As regular readers are aware, I am a child of the deep south — New Orleans to be exact. As a result, I am far more familiar with hurricanes and floods than I am with tornadoes and other weather systems that afflict the inland areas of the country.
This is why I must confess to being surprised when I read Bill Graham’s post about weather radios on KansasCity.com. Not because the need for weather radios surprises me, but because I literally had no idea that some areas of the country actually have World War II style sirens for tornado alerts. With a hurricane you get advance notice, but tornadoes appear and disappear with alarming speed. This makes having a weather radio extremely important.
Sirens are a Cold War relic pressed into weather duties. But you won’t always hear one before a tornado strikes.
Two tornados that touched down in the Northland early Friday are proof. They hit about 2 a.m. in Gladstone and Kansas City, North, destroying some houses and severely damaging others.
Those twisters formed and disappeared quickly along a rapidly moving thunderstorm front. No tornado warnings were issued and thus no sirens sounded. Forecasters were not sure whether they were straight-line winds or tornados until they checked the wreckage after daylight arrived.
Now as far as I know, we have never had warning sirens here in the Crescent City, but then we tend to keep an eye on the weather out of reflex. Usually about the only time we get tornadoes is if they spin off from a larger storm, and for most of us, radio is where we get our info. Sudden weather systems like this are something I find extremely unnerving.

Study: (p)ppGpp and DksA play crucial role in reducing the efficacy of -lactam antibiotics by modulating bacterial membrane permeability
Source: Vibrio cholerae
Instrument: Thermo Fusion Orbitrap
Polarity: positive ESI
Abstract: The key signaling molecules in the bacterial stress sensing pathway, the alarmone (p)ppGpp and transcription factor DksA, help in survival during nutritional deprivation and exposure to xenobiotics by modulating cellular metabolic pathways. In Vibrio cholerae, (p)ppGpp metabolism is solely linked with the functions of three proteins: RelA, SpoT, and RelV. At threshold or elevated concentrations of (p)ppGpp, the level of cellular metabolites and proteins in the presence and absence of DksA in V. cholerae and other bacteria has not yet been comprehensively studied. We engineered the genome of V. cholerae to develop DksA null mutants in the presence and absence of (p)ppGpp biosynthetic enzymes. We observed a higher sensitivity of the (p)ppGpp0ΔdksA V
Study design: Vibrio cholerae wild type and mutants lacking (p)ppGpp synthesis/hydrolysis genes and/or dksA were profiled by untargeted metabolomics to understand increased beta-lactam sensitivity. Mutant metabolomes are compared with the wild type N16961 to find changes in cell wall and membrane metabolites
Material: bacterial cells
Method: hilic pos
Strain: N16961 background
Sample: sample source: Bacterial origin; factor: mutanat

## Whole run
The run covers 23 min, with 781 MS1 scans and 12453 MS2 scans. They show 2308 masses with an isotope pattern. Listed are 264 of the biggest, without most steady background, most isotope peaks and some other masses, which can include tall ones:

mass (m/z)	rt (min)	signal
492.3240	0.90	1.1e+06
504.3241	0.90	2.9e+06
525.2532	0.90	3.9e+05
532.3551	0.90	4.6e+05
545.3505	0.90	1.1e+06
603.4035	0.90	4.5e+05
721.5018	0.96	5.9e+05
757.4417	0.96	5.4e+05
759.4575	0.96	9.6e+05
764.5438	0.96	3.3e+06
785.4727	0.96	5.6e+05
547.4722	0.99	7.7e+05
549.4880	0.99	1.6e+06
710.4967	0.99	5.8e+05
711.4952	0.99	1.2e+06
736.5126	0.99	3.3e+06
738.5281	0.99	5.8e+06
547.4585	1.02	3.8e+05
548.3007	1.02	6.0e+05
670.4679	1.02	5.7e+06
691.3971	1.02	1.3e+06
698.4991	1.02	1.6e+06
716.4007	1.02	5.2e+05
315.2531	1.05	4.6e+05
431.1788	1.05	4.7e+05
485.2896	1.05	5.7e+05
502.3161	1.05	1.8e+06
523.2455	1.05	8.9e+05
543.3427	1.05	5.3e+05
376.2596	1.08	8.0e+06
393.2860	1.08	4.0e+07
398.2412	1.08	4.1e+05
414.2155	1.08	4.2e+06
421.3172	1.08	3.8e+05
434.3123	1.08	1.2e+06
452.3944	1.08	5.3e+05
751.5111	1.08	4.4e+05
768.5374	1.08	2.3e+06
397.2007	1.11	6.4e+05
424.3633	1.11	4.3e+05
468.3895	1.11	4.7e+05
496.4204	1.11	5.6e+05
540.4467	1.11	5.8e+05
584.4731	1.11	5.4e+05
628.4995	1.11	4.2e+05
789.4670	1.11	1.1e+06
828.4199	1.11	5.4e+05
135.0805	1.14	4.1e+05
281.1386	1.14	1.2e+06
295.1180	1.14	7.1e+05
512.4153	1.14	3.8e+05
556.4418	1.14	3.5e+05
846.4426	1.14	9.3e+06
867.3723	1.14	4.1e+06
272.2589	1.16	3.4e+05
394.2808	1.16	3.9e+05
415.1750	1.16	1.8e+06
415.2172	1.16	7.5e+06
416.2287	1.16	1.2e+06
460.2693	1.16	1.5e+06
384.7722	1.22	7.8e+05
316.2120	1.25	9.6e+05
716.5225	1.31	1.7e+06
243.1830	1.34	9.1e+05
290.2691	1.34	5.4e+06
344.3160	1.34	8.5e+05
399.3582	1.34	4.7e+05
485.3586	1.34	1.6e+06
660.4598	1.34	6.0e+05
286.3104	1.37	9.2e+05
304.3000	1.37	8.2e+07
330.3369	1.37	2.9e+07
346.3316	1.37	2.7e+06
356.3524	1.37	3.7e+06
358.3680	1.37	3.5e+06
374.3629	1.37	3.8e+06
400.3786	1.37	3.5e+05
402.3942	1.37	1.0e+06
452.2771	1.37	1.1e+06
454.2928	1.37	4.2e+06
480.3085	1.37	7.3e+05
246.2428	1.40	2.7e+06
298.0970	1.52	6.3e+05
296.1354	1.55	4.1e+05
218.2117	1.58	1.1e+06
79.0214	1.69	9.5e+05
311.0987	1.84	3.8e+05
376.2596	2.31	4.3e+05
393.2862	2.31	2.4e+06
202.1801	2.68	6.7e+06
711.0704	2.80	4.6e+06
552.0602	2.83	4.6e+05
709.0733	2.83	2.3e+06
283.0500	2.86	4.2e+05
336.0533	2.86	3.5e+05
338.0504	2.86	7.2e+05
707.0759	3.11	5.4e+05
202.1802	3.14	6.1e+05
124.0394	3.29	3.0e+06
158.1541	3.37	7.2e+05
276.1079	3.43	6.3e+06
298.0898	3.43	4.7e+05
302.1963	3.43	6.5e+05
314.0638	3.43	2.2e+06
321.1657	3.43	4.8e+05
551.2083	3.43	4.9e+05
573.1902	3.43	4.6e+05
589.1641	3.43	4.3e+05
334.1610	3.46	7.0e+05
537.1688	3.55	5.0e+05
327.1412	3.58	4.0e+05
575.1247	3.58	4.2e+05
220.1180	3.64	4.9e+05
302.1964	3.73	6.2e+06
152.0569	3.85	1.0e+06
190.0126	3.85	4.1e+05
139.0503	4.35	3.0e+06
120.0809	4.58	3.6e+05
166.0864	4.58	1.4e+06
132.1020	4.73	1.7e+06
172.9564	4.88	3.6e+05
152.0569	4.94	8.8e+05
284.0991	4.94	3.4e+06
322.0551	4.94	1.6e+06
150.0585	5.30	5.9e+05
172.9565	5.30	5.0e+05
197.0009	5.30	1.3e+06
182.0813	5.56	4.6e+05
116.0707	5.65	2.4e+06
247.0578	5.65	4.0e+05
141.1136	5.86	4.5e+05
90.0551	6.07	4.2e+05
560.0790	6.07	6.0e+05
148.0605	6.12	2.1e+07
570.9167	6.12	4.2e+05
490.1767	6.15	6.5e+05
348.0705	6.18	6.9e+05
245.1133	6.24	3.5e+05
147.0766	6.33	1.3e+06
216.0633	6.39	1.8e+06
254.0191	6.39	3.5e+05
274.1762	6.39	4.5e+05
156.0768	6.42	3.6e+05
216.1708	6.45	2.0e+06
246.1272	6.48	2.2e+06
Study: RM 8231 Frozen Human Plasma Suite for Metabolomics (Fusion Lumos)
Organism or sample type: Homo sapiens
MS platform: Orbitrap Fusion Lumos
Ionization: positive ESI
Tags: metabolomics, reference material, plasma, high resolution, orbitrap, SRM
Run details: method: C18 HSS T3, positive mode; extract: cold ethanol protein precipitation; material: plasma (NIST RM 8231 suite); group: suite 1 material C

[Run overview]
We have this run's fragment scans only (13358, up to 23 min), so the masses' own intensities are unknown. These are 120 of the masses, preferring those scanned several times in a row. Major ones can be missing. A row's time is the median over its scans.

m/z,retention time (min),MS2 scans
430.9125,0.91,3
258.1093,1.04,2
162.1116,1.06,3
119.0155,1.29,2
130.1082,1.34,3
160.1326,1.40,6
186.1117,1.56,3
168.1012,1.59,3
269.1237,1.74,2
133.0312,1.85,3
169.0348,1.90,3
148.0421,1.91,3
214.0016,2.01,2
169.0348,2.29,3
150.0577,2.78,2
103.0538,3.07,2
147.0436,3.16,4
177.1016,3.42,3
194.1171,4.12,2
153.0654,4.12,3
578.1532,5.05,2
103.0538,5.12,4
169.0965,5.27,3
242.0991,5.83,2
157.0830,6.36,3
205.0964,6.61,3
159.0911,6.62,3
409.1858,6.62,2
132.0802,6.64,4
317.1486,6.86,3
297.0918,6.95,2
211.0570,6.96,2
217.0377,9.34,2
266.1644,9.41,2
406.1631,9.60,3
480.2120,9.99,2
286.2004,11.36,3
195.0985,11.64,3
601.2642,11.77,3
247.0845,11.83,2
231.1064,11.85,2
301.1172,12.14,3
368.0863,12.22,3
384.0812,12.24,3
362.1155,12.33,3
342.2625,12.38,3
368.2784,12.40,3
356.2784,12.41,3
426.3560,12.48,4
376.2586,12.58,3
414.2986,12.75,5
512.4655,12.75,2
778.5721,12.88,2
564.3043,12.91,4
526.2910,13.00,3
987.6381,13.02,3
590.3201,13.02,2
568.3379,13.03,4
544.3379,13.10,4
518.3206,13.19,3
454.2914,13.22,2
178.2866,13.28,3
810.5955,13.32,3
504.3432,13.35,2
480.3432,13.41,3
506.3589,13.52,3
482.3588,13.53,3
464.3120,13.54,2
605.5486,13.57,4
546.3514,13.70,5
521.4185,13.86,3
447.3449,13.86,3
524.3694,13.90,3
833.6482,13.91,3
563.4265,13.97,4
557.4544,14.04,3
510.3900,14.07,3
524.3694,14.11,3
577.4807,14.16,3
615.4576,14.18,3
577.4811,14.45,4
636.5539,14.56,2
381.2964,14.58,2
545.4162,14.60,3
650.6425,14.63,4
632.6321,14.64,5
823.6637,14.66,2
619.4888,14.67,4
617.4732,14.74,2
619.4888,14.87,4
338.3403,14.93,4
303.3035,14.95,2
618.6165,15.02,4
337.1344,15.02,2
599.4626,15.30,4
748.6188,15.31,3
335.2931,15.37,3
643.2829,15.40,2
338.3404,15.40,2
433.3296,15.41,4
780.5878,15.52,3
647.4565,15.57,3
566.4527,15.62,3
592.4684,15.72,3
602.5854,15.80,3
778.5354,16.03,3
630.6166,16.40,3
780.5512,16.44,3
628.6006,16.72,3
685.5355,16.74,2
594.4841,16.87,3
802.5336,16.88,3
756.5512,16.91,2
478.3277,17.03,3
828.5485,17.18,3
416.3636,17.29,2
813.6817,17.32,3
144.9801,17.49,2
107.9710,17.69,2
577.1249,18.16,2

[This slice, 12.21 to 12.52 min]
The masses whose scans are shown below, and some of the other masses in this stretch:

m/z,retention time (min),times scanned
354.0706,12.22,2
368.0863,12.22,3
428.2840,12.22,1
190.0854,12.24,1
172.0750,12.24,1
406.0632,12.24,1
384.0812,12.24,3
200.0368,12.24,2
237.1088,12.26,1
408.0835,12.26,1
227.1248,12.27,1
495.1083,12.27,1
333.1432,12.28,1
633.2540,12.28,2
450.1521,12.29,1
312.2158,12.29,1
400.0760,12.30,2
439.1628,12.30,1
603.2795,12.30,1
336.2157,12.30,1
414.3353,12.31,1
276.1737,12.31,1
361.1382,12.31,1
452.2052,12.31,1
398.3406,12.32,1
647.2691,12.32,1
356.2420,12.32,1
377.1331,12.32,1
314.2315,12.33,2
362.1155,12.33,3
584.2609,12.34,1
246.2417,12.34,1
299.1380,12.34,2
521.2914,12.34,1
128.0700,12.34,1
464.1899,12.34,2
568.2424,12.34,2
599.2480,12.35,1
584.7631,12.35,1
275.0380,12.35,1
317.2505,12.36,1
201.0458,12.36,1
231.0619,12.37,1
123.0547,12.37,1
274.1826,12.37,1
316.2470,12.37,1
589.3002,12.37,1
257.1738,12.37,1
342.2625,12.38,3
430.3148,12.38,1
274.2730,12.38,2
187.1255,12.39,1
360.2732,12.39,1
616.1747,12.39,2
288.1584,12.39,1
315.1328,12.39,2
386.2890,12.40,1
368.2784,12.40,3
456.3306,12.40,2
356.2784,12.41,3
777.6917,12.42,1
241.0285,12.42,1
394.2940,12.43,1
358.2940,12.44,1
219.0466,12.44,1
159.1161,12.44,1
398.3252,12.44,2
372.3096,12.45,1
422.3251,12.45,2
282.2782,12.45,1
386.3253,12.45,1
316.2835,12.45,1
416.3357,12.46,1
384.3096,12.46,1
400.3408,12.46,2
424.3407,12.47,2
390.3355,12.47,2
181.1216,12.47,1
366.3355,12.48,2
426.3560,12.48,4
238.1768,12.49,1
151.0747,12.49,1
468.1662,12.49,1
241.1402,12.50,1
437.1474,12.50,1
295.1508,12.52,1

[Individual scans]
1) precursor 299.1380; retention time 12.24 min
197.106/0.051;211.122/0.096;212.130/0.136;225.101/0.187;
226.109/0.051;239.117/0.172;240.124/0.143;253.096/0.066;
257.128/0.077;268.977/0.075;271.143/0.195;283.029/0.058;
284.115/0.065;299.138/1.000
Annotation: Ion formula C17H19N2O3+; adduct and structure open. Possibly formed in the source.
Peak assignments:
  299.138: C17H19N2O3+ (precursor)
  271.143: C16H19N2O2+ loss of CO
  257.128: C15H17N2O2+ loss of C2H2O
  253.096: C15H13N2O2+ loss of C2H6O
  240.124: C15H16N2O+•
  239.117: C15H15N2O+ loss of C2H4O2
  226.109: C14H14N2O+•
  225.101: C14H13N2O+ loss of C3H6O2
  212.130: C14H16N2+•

So why would a weather radio help in that situation?
Because, forecasters did issue severe thunderstorm and hurricane-force wind warnings before the storm hit. Twice in fact.
A weather radio is usually silent. But when such a warning is issued, an alarm sounds that can wake you up. The radio will then give you recorded or live messages from forecasters about the type of storm, its path and what time the storm will arrive in a community.
When Mother Nature calls, she calls collect. Radio, requiring much less infrastructure than Internet or cell phones, is a medium made for emergency communication during severe weather. “Smart” weather radios that can wake you up when circumstances dictate can make the difference between tragedy and survival.
Sirens? Really? I, for one, would rather trust the airwaves.
Photo courtesy of OAR/ERL/National Severe Storms Laboratory (NSSL) via [pingnews].